Maintaining Quality and Reauthorizing the Higher Education Act | Commentary
The reauthorization of the Higher Education Act provides Congress with an ideal opportunity to streamline and clarify the relationship between the federal government and accreditation, higher education’s primary means of assuring and improving quality.
The Council for Higher Education Accreditation, the largest higher-education institutional membership organization in the country and dedicated to advocacy and improvement of accreditation, believes that this is in the best interests of students and society, as well as helping accreditation to better meet the evolving expectations of Congress.
The stakes for accreditation are high. More and more, Congress is looking to accreditation to help assure that attending college is affordable for more students, that educational innovation is encouraged and that information is available to students and parents about outcomes such as graduation rates and employment and earnings for graduates. These increased expectations for accreditation are a result of the growing level of federal student aid spending, an estimated $175 billion a year. Congress wants to assure that students can make good decisions about college attendance and taxpayers are getting a reasonable return on their considerable investment in higher education.
Congress’ reauthorization work has been accelerating since August. Both the Senate Health, Education, Labor and Pensions Committee and the House Education and the Workforce Subcommittee on Higher Education and Workforce Training have been holding hearings on higher-education issues, many of which have also focused on accreditation. Congressional leaders have asked for information and recommendations from stakeholders. Recently, HELP Chairman Tom Harkin, D-Iowa, told the audience at the CHEA annual conference that he hopes to see reauthorization legislation introduced by the middle of 2014.
HELP ranking member Lamar Alexander, R-Tenn., has called for a fresh start, with Congress drafting a brand new Higher Education Act. Harkin said such an approach was worth considering. And House leaders such as Virginia Foxx have said the reauthorization will offer the opportunity to find ways to streamline the accreditation process.
Some members of Congress are concerned about the growing regulatory burden on accreditation and higher education. Sens. Barbara A. Mikulski, Richard M. Burr and Michael Bennet have joined Alexander to form a bipartisan Task Force on Government Regulation of Higher Education, with the goal of identifying duplicative or unnecessary regulations. Accreditation is a key topic for the task force.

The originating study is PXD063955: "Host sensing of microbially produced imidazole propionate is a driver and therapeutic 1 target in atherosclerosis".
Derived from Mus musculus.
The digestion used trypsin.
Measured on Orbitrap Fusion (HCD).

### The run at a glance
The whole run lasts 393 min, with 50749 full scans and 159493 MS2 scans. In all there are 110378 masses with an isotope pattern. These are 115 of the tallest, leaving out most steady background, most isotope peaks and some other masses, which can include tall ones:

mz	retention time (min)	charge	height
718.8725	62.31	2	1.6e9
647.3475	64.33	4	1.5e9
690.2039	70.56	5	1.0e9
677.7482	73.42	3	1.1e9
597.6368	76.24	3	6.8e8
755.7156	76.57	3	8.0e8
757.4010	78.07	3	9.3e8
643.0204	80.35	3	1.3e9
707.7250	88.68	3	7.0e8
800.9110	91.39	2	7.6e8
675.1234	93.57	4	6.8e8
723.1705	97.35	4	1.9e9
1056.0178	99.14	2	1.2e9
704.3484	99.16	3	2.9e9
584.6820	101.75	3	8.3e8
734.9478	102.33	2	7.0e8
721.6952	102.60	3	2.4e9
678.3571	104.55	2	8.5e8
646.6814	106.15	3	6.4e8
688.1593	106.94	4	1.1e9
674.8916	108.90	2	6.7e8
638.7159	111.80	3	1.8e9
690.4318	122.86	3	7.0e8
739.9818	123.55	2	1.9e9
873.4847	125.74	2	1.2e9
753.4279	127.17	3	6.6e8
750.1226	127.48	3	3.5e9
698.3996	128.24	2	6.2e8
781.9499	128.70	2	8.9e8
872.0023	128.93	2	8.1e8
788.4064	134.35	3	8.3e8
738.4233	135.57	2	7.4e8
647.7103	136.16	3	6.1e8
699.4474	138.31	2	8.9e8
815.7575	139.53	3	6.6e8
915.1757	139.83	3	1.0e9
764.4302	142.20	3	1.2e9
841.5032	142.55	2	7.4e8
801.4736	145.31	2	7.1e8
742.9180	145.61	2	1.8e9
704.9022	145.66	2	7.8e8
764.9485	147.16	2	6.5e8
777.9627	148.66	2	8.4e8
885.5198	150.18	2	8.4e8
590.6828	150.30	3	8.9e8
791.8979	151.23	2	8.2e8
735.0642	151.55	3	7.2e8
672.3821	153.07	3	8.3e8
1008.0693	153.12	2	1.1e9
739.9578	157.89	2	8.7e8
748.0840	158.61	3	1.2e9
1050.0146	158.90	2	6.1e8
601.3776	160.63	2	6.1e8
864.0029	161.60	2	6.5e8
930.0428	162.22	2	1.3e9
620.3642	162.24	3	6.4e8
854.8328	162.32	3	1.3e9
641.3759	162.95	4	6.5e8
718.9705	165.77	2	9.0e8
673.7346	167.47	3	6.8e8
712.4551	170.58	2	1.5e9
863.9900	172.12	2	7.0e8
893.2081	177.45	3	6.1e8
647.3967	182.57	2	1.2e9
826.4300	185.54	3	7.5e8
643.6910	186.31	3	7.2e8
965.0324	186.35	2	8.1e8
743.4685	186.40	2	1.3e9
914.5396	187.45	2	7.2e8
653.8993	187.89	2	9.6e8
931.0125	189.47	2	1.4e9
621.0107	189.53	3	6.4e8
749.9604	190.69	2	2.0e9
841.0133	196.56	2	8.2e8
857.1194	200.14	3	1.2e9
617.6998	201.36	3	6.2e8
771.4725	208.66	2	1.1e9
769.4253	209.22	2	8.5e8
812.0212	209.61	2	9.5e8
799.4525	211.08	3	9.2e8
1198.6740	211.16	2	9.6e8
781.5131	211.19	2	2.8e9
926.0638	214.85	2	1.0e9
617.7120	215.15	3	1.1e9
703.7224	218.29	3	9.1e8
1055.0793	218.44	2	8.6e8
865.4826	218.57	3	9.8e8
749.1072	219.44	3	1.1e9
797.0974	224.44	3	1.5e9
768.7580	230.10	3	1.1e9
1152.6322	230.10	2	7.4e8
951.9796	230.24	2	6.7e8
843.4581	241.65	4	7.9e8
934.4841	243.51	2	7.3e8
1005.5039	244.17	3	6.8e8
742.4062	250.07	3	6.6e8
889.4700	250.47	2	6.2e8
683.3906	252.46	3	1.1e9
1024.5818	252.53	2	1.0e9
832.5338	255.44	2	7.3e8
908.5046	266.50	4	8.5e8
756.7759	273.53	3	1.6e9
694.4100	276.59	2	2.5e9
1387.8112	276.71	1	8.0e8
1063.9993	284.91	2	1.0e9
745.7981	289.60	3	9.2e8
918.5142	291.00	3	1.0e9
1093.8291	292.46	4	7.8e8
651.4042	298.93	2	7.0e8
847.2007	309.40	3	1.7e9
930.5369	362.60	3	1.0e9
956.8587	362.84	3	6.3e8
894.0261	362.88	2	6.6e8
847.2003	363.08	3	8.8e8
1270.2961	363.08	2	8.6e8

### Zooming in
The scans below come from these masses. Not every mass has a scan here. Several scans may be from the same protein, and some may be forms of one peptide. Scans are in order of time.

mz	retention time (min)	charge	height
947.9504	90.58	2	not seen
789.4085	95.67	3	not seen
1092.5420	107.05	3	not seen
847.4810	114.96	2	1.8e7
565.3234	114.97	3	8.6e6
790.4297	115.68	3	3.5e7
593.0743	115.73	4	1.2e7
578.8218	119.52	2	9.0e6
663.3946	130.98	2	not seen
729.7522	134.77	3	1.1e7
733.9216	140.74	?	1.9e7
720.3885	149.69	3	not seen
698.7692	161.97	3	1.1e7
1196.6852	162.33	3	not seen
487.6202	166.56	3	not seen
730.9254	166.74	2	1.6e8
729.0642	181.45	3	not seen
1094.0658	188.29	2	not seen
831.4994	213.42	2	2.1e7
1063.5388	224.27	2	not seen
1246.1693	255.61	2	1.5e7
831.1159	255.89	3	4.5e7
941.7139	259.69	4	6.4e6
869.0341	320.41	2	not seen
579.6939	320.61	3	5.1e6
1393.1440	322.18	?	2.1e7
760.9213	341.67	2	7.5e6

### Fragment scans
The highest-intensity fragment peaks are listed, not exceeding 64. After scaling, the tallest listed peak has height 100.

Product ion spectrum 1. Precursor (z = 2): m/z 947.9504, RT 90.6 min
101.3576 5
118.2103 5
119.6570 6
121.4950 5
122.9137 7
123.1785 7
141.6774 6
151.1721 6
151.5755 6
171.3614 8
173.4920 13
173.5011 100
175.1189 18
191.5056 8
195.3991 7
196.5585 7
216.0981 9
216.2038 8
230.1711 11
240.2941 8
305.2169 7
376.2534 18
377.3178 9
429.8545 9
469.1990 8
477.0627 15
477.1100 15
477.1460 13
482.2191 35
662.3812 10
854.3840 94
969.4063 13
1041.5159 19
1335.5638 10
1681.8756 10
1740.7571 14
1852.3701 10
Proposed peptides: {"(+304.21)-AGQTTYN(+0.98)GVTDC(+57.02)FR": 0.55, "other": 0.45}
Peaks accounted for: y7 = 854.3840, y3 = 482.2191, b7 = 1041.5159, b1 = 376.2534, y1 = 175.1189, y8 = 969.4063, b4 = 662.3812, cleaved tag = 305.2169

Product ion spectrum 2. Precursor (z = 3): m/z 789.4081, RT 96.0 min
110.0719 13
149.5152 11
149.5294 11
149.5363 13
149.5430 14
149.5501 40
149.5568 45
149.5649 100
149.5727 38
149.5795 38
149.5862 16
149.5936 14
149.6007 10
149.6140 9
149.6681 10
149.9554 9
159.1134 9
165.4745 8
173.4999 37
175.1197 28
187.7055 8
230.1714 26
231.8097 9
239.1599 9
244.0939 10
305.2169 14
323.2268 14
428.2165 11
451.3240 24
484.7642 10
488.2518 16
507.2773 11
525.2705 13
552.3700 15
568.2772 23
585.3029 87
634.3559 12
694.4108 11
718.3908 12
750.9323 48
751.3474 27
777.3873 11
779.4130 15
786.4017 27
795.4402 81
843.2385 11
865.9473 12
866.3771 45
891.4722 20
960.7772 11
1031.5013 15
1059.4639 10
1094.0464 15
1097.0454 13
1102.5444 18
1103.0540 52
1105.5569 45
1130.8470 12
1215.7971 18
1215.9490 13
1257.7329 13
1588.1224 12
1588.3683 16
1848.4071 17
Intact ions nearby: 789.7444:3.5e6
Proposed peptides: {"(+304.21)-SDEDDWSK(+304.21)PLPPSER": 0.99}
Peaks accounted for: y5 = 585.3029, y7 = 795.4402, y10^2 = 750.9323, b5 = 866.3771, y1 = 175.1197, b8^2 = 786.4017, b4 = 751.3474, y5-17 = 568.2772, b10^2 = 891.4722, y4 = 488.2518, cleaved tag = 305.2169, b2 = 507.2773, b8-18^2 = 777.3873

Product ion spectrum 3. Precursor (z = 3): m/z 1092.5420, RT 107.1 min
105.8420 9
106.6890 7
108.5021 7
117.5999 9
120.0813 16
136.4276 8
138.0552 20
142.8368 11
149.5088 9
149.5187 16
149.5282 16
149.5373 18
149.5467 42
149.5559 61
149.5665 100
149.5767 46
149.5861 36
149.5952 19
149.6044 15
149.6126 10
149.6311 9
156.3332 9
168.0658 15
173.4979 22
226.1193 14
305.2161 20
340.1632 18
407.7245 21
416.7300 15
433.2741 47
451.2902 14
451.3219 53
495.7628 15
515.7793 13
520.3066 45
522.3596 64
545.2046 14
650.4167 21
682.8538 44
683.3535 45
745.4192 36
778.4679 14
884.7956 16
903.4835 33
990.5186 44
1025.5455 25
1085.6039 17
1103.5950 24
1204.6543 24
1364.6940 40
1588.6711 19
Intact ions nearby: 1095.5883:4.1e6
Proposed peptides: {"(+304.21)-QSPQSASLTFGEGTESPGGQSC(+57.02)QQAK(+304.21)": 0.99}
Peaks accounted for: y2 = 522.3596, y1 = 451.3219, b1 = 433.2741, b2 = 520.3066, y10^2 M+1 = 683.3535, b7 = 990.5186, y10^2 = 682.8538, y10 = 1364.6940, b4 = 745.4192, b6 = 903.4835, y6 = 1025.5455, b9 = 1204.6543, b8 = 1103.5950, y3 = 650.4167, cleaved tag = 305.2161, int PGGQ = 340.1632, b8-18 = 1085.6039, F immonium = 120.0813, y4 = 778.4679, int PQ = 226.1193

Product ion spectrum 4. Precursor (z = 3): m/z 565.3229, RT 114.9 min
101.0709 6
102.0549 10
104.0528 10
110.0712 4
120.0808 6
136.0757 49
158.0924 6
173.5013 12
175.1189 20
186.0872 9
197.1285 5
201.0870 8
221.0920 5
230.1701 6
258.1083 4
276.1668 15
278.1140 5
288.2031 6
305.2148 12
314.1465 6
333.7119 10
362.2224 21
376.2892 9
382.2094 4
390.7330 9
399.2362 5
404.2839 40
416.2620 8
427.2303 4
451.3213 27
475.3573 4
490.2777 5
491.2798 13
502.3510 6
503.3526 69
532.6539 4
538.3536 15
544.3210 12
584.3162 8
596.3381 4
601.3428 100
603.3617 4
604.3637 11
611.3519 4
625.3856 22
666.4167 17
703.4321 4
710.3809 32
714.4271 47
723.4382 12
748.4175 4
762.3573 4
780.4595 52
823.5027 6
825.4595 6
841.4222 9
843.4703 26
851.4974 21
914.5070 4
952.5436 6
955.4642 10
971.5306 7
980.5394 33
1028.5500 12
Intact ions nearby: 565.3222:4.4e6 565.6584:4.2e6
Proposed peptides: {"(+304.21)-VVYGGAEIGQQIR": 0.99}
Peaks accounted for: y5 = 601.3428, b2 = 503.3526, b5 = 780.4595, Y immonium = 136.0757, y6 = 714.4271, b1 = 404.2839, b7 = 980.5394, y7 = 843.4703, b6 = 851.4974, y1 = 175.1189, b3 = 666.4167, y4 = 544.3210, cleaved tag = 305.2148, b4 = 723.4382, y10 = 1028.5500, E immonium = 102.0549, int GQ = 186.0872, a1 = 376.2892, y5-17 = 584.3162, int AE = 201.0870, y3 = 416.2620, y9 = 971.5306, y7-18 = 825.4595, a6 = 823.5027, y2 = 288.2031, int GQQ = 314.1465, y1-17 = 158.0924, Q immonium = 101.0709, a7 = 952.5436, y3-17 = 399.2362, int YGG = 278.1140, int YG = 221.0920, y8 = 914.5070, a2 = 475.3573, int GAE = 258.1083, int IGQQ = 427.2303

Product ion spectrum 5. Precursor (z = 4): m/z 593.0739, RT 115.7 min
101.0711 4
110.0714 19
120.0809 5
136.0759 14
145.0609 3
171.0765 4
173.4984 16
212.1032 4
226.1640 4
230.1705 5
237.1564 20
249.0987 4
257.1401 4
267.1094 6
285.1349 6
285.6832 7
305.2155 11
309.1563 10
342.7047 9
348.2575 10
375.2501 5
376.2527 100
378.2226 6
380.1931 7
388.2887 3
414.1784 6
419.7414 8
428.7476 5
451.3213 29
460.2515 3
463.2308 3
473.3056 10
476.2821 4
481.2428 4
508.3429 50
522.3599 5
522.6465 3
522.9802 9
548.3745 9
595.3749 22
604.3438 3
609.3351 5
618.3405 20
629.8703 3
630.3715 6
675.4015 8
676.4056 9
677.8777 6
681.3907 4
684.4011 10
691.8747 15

While Congress’ attention is on reducing regulation, the U.S. Department of Education continues on its path of rapidly expanding regulation of accreditation, under way since the last reauthorization in 2008. Quality is now, more than ever, defined as compliance with government regulation, based on a strong belief that more regulation will mean greater quality. Needed innovation in accreditation is also seen as requiring the direction and assistance of government.
Accreditors want to meet government expectations and sustain greater quality but are skeptical that ever-expanding regulation is the means to achieve these goals. What do we need to do? How can we take good advantage of the opportunity of reauthorization to both streamline and clarify the accreditation-federal government relationship?
Streamlining means that we ask whether the current process of federal review of accrediting organization is doing the job. Accrediting organizations, in federal law, are “reliable authorities as to the quality of education or training.” This is where regulation needs to focus. Instead, federal review is often about day-to-day operation, e.g., hiring practices, appointment of decision-making bodies, activities that are important but are not part of determining quality. Regulation is focused on many of the wrong things and has become an end in itself. Streamlining can change this.
Clarifying regulation means taking a new look at just what business the federal government expects accreditation to carry out. Over the years, more and more regulation is focused on what accreditors are doing about use of federal funds such as student grants and loans, student indebtedness and default rates. But the law says that accreditors are reliable authorities on educational quality, not student aid, debt and default. These are the tasks of USDE.
Accreditation is dedicated to helping students learn, to improving educational quality and to promoting quality innovation. This is what “reliable authority as to the quality of education or training” means. This is not the government’s work. We need Congress to reauthorize an HEA that allows accreditation to do what it does best, with sufficient regulation to produce accountability yet enable accreditation to be successful in its vital service to students and society.
Judith Eaton is president of the Council for Higher Education Accreditation.